Gerry Thornley: Leinster and Munster can keep home fires burning

Champions Cup semi-final places at stake in what promise to be two cracking matches

Leinster’s captain’s run at the  Aviva Stadium ahead of their quarter-final clash with Wasps. Photograph: James Crombie/Inpho

Leinster’s captain’s run at the Aviva Stadium ahead of their quarter-final clash with Wasps. Photograph: James Crombie/Inpho

 

Make-or-break weekend in the European Champions Cup, and it’s good to be back. Last season marked the first time since the 1997-98 campaign when no Irish team reached the knockout stages of the premier European competition. Maybe it’s true that you don’t miss something until it’s gone. But Saturday sees Leinster and Munster host two high-calibre quarter-finals in quick succession.

Leinster, three-time winners, riding high atop the Pro12 and scoring tries for fun, host Wasps, two-time winners, riding high atop the Premiership, and scoring tries for fun, in front of a near 50,000 crowd at the Aviva Stadium (kick-off 3.15).

Soon after, at 5.45, the Thomond Park bearpit will again be heaving to capacity as two-time winners Munster host the tournament’s most successful side of all, four-time champions Toulouse in a reprise of the last time both these Euro titans reached the knockout stages three seasons ago. One ventures that Europe is happy to have the Irish back as well.

In Isa Nacewa’s initial five-year stay with Leinster, he was part of three Heineken Cup wins and a losing semi-final, and even in the sole pool exit of 2012-13, there was the compensation of a European Challenge Cup quarter-final, which Leinster won 48-28 away to Wasps en route to a double-winning finale to the season.

On returning last season, it was therefore the first time he was on the outside looking in on quarter-final weekend. “Not nice having a weekend off, especially at this end of the season,” he said on Friday. “You envy the guys that are out there playing. I couldn’t bring myself to watch the games because you just want to be involved in them. Yeah, tough times last year but the flip side of that is it’s positive to be back here involved in a special week I don’t take for granted, that is for sure. I’m really looking forward to it.”

Lead the way

With over 49,000 tickets sold as of Friday, there should be tries in Dublin, even if the forecast is for rain. Leinster lead the way in the Pro12 and also did so in the European Cup pool stages, despite having Montpellier, Castres and Northampton, and their tally of 110 tries in 24 competitive games is already 50 more than the 60 they scored last season in 30 matches. Wasps lead the way in the Premiership with 101 tries in 24 games.

There should be a fair whiff of cordite in the Aviva air too. Wasps welcome back captain and Lion-in-waiting Joe Launchbury, Nathan Hughes and Elliot Daly, all of whom were in the England team denied back-to-back Grand Slams at the same ground a fortnight ago. They’ve also rotated their frontrow, with Marty Moore reverting to their bench, in a star-studded team featuring their three playmakers – Danny Cipriani, Jimmy Gopperth and Kurtley Beale – as well as the finishing skills of Christian Wade and Springbok Willie le Roux.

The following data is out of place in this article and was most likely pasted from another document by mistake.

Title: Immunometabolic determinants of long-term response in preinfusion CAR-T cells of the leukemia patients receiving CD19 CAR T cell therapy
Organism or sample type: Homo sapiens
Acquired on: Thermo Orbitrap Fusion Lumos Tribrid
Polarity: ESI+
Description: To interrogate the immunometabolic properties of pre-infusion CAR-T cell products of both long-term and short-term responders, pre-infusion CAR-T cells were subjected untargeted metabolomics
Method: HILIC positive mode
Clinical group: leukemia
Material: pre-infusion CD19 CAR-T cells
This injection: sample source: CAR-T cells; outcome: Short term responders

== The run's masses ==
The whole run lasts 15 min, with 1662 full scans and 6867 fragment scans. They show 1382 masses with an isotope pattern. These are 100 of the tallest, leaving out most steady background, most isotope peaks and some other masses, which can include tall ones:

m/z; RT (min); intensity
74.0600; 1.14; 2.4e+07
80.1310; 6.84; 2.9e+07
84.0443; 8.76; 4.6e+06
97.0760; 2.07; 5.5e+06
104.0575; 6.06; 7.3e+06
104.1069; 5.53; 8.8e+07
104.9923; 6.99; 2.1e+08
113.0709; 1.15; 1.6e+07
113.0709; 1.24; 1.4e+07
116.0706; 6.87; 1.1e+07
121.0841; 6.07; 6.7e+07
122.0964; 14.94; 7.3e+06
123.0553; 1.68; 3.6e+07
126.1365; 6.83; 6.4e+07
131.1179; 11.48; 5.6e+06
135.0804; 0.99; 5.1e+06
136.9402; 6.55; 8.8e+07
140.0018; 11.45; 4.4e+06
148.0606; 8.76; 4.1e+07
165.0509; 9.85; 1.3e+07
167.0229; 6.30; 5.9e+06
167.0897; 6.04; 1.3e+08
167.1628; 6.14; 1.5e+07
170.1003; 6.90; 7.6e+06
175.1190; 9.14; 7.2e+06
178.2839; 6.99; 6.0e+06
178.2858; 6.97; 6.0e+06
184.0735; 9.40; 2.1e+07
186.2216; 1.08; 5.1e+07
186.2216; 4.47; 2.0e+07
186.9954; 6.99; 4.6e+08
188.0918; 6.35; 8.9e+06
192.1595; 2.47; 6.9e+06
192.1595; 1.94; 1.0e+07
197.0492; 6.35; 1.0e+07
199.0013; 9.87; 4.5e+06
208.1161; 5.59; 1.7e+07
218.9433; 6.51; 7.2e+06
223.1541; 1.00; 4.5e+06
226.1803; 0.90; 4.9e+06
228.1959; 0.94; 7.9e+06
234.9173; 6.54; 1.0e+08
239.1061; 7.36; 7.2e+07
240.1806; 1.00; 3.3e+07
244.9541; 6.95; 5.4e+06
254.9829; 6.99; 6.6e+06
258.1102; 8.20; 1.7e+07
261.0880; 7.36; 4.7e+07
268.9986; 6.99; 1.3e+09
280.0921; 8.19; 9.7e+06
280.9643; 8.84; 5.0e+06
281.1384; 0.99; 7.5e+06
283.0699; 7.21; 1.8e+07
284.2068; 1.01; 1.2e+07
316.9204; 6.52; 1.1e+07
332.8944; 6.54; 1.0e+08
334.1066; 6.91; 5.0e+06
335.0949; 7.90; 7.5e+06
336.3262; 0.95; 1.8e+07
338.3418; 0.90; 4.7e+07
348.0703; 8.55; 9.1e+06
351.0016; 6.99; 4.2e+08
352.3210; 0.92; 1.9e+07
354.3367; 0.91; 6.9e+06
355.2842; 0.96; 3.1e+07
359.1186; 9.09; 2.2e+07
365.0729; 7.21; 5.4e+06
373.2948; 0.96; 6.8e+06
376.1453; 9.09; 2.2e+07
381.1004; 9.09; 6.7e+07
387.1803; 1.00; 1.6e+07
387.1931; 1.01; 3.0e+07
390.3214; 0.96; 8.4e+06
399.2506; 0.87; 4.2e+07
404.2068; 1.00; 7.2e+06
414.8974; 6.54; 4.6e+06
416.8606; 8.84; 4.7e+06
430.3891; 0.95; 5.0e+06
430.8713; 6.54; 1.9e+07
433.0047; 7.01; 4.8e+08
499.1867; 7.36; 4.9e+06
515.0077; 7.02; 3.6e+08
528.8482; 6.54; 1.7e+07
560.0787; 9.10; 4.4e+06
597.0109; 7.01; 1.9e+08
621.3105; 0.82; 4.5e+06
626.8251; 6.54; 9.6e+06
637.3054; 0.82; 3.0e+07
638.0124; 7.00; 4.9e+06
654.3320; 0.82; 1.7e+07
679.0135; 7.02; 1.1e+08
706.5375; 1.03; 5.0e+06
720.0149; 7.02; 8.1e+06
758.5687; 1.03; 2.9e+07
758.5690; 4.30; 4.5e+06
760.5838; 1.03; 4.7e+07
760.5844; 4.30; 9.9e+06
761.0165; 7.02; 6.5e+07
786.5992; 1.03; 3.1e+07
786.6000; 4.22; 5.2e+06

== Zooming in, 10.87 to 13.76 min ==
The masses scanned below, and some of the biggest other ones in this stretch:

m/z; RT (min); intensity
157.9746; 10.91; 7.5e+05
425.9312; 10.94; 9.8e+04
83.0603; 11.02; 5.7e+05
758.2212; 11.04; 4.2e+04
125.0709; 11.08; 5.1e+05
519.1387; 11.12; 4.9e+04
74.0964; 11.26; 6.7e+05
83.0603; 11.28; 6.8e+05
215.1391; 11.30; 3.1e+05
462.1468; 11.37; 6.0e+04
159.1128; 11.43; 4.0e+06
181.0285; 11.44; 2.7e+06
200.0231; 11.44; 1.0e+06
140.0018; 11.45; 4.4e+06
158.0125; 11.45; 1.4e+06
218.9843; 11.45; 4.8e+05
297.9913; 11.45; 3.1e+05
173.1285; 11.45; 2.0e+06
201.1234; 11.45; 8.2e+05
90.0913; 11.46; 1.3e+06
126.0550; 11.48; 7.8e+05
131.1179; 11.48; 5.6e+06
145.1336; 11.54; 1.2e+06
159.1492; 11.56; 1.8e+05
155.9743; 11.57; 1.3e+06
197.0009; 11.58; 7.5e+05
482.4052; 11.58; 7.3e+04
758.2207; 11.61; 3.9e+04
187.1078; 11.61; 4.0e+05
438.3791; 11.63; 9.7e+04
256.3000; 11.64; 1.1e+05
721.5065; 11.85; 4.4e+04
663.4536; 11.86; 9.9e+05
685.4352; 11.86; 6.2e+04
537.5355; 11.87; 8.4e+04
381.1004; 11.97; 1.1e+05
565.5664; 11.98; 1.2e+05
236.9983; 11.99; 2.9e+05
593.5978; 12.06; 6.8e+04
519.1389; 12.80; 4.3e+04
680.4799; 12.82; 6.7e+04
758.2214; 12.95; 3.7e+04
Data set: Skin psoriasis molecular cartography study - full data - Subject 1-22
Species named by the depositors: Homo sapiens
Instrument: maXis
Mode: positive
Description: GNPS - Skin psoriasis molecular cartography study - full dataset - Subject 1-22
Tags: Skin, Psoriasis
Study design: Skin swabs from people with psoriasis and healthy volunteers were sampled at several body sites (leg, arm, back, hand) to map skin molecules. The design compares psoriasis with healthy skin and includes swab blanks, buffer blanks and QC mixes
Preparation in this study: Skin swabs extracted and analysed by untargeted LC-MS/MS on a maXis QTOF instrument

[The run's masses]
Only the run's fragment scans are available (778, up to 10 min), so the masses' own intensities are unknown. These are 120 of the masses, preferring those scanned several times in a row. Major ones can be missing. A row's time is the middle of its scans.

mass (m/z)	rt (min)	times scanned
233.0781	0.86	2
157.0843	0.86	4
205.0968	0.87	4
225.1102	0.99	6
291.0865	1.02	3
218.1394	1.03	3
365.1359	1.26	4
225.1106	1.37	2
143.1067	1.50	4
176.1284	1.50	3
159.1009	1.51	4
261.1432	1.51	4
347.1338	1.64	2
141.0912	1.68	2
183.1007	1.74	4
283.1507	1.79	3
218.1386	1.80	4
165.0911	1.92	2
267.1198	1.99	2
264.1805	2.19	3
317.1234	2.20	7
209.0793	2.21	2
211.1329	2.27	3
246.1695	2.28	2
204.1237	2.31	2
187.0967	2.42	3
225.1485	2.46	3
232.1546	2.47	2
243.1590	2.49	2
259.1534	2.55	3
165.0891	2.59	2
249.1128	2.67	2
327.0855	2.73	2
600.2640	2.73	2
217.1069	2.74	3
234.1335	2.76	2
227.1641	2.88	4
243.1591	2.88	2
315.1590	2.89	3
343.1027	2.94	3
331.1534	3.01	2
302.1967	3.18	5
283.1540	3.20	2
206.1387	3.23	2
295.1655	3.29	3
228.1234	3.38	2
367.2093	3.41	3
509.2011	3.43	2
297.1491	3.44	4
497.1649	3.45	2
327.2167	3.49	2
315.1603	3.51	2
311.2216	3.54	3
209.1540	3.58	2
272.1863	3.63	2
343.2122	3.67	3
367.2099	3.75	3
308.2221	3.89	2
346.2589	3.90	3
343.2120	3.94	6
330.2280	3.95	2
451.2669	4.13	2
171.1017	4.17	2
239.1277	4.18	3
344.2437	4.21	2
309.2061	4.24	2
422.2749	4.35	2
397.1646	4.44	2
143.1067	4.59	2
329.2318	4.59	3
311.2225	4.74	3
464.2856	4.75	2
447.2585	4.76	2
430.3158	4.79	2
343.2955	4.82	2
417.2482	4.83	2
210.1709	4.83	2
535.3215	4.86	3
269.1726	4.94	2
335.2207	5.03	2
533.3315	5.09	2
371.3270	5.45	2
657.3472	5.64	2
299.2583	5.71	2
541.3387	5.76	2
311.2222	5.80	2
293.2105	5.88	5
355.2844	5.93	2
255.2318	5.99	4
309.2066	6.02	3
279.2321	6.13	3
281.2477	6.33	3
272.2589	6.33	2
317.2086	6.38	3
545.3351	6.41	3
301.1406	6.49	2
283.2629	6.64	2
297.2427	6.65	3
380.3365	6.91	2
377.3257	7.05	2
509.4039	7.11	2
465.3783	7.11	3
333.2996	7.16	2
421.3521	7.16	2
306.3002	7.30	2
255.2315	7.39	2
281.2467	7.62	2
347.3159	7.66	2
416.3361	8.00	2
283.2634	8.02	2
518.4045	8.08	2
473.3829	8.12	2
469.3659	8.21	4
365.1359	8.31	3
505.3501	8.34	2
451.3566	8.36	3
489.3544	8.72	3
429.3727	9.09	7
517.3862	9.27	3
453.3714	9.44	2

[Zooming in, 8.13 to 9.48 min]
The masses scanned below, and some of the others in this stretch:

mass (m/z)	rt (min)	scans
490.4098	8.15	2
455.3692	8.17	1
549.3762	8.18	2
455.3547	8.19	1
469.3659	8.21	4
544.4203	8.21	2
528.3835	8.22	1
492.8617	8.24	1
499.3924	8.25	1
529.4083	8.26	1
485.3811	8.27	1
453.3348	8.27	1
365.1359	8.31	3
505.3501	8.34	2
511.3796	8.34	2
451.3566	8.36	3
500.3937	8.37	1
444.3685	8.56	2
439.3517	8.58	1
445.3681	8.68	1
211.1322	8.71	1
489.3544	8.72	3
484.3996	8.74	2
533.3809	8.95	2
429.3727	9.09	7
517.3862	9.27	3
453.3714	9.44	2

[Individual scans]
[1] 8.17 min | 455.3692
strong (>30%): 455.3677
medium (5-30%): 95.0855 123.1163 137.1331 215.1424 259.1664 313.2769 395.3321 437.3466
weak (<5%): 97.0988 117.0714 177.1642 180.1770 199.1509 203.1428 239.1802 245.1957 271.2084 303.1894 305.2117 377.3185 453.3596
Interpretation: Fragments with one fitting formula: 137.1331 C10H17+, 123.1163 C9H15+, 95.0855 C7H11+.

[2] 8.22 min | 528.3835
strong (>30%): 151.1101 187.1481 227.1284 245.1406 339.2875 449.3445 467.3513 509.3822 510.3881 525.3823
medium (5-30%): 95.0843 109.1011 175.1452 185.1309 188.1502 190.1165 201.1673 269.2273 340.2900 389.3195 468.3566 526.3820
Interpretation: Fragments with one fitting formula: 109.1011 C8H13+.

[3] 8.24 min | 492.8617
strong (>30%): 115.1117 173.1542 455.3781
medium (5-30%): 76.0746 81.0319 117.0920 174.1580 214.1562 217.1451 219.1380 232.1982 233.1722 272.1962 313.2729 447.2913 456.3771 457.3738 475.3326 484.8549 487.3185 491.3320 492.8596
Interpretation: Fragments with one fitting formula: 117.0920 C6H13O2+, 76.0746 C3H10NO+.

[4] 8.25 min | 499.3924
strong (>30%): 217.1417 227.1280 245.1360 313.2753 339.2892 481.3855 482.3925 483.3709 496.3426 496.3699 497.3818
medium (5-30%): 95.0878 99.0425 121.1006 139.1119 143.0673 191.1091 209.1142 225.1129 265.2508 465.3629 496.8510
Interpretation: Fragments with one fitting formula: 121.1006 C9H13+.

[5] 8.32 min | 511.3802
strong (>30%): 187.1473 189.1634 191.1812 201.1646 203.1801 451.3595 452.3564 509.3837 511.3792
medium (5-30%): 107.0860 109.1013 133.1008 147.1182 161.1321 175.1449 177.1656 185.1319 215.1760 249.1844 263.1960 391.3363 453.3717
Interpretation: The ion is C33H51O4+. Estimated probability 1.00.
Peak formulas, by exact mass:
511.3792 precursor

For their part, a more home-grown Leinster recall Garry Ringrose, Robbie Henshaw, Johnny Sexton, Jack McGrath, Tadhg Furlong, Devin Toner and Seán O’Brien – all of whom were on duty for Ireland that day – as well as Jack Conan, in the continuing absence of experienced duo Rob Kearney and the hugely influential Jamie Heaslip.

The Leinster team retains only five of the starting XV which suffered a record 33-6 home defeat in the competition to Wasps last season, and then lost away 51-10, which shows how much they’ve changed since. But that double-whammy makes this a revenge mission as well.

Toulouse will be seeking redress for the 47-23 drubbing they received at this juncture in Limerick three seasons ago. The misfiring French team, who suffered a fifth defeat in six games last week away to Bordeaux, recall left-winger Paul Perez, Cyril Baille, Richie Gray and captain Thierry Dusautoir, who missed that game three seasons ago through injury.

Buoyed

Munster, who have won seven of their previous eight home quarter-finals, have been buoyed by the news that Conor Murray has been named in the starting team, with Simon Zebo, Keith Earls, Donnacha Ryan and CJ Stander also back in harness after Ireland duty.

In keeping with a Six Nations that has only seen England win away outside of Rome in the last two years, so in the past three seasons all but two of the dozen quarter-finals have been won by the host team, with only one club, Saracens, bucking the trend.

Away wins are increasingly hard to come by even in the Champions Cup pool stages, which this season continued to drop to 13 from 54 matches, excluding games involving Italian teams, a success rate of 22 per cent. History shows that one in every four quarter-finals ends in away wins, 24 per cent or 19 of 80 to be precise.

The prize for Munster is more than likely a semi-final against the holders Saracens in the Aviva Stadium, or alternatively Glasgow in Murrayfield, three weeks hence.

The prize for Leinster is an away semi-final in France, with Clermont in Lyon the likelier destination than Toulon in Nice given Clermont have averaged 45 points per game in their three home pool wins and beat the ageing and fading three-in-a-row champions 30-6 in the Top 14 last January. Toulon, as ever, are liberally dispersed with high-achieving galacticos, but are still without Matt Giteau.

Wayne Barnes is in charge of this all-French affair, which is the weekend’s final quarter-final and kick-off 4.15 local time/3.15 Irish time. So the semi-final line-up should be completed bySunday evening.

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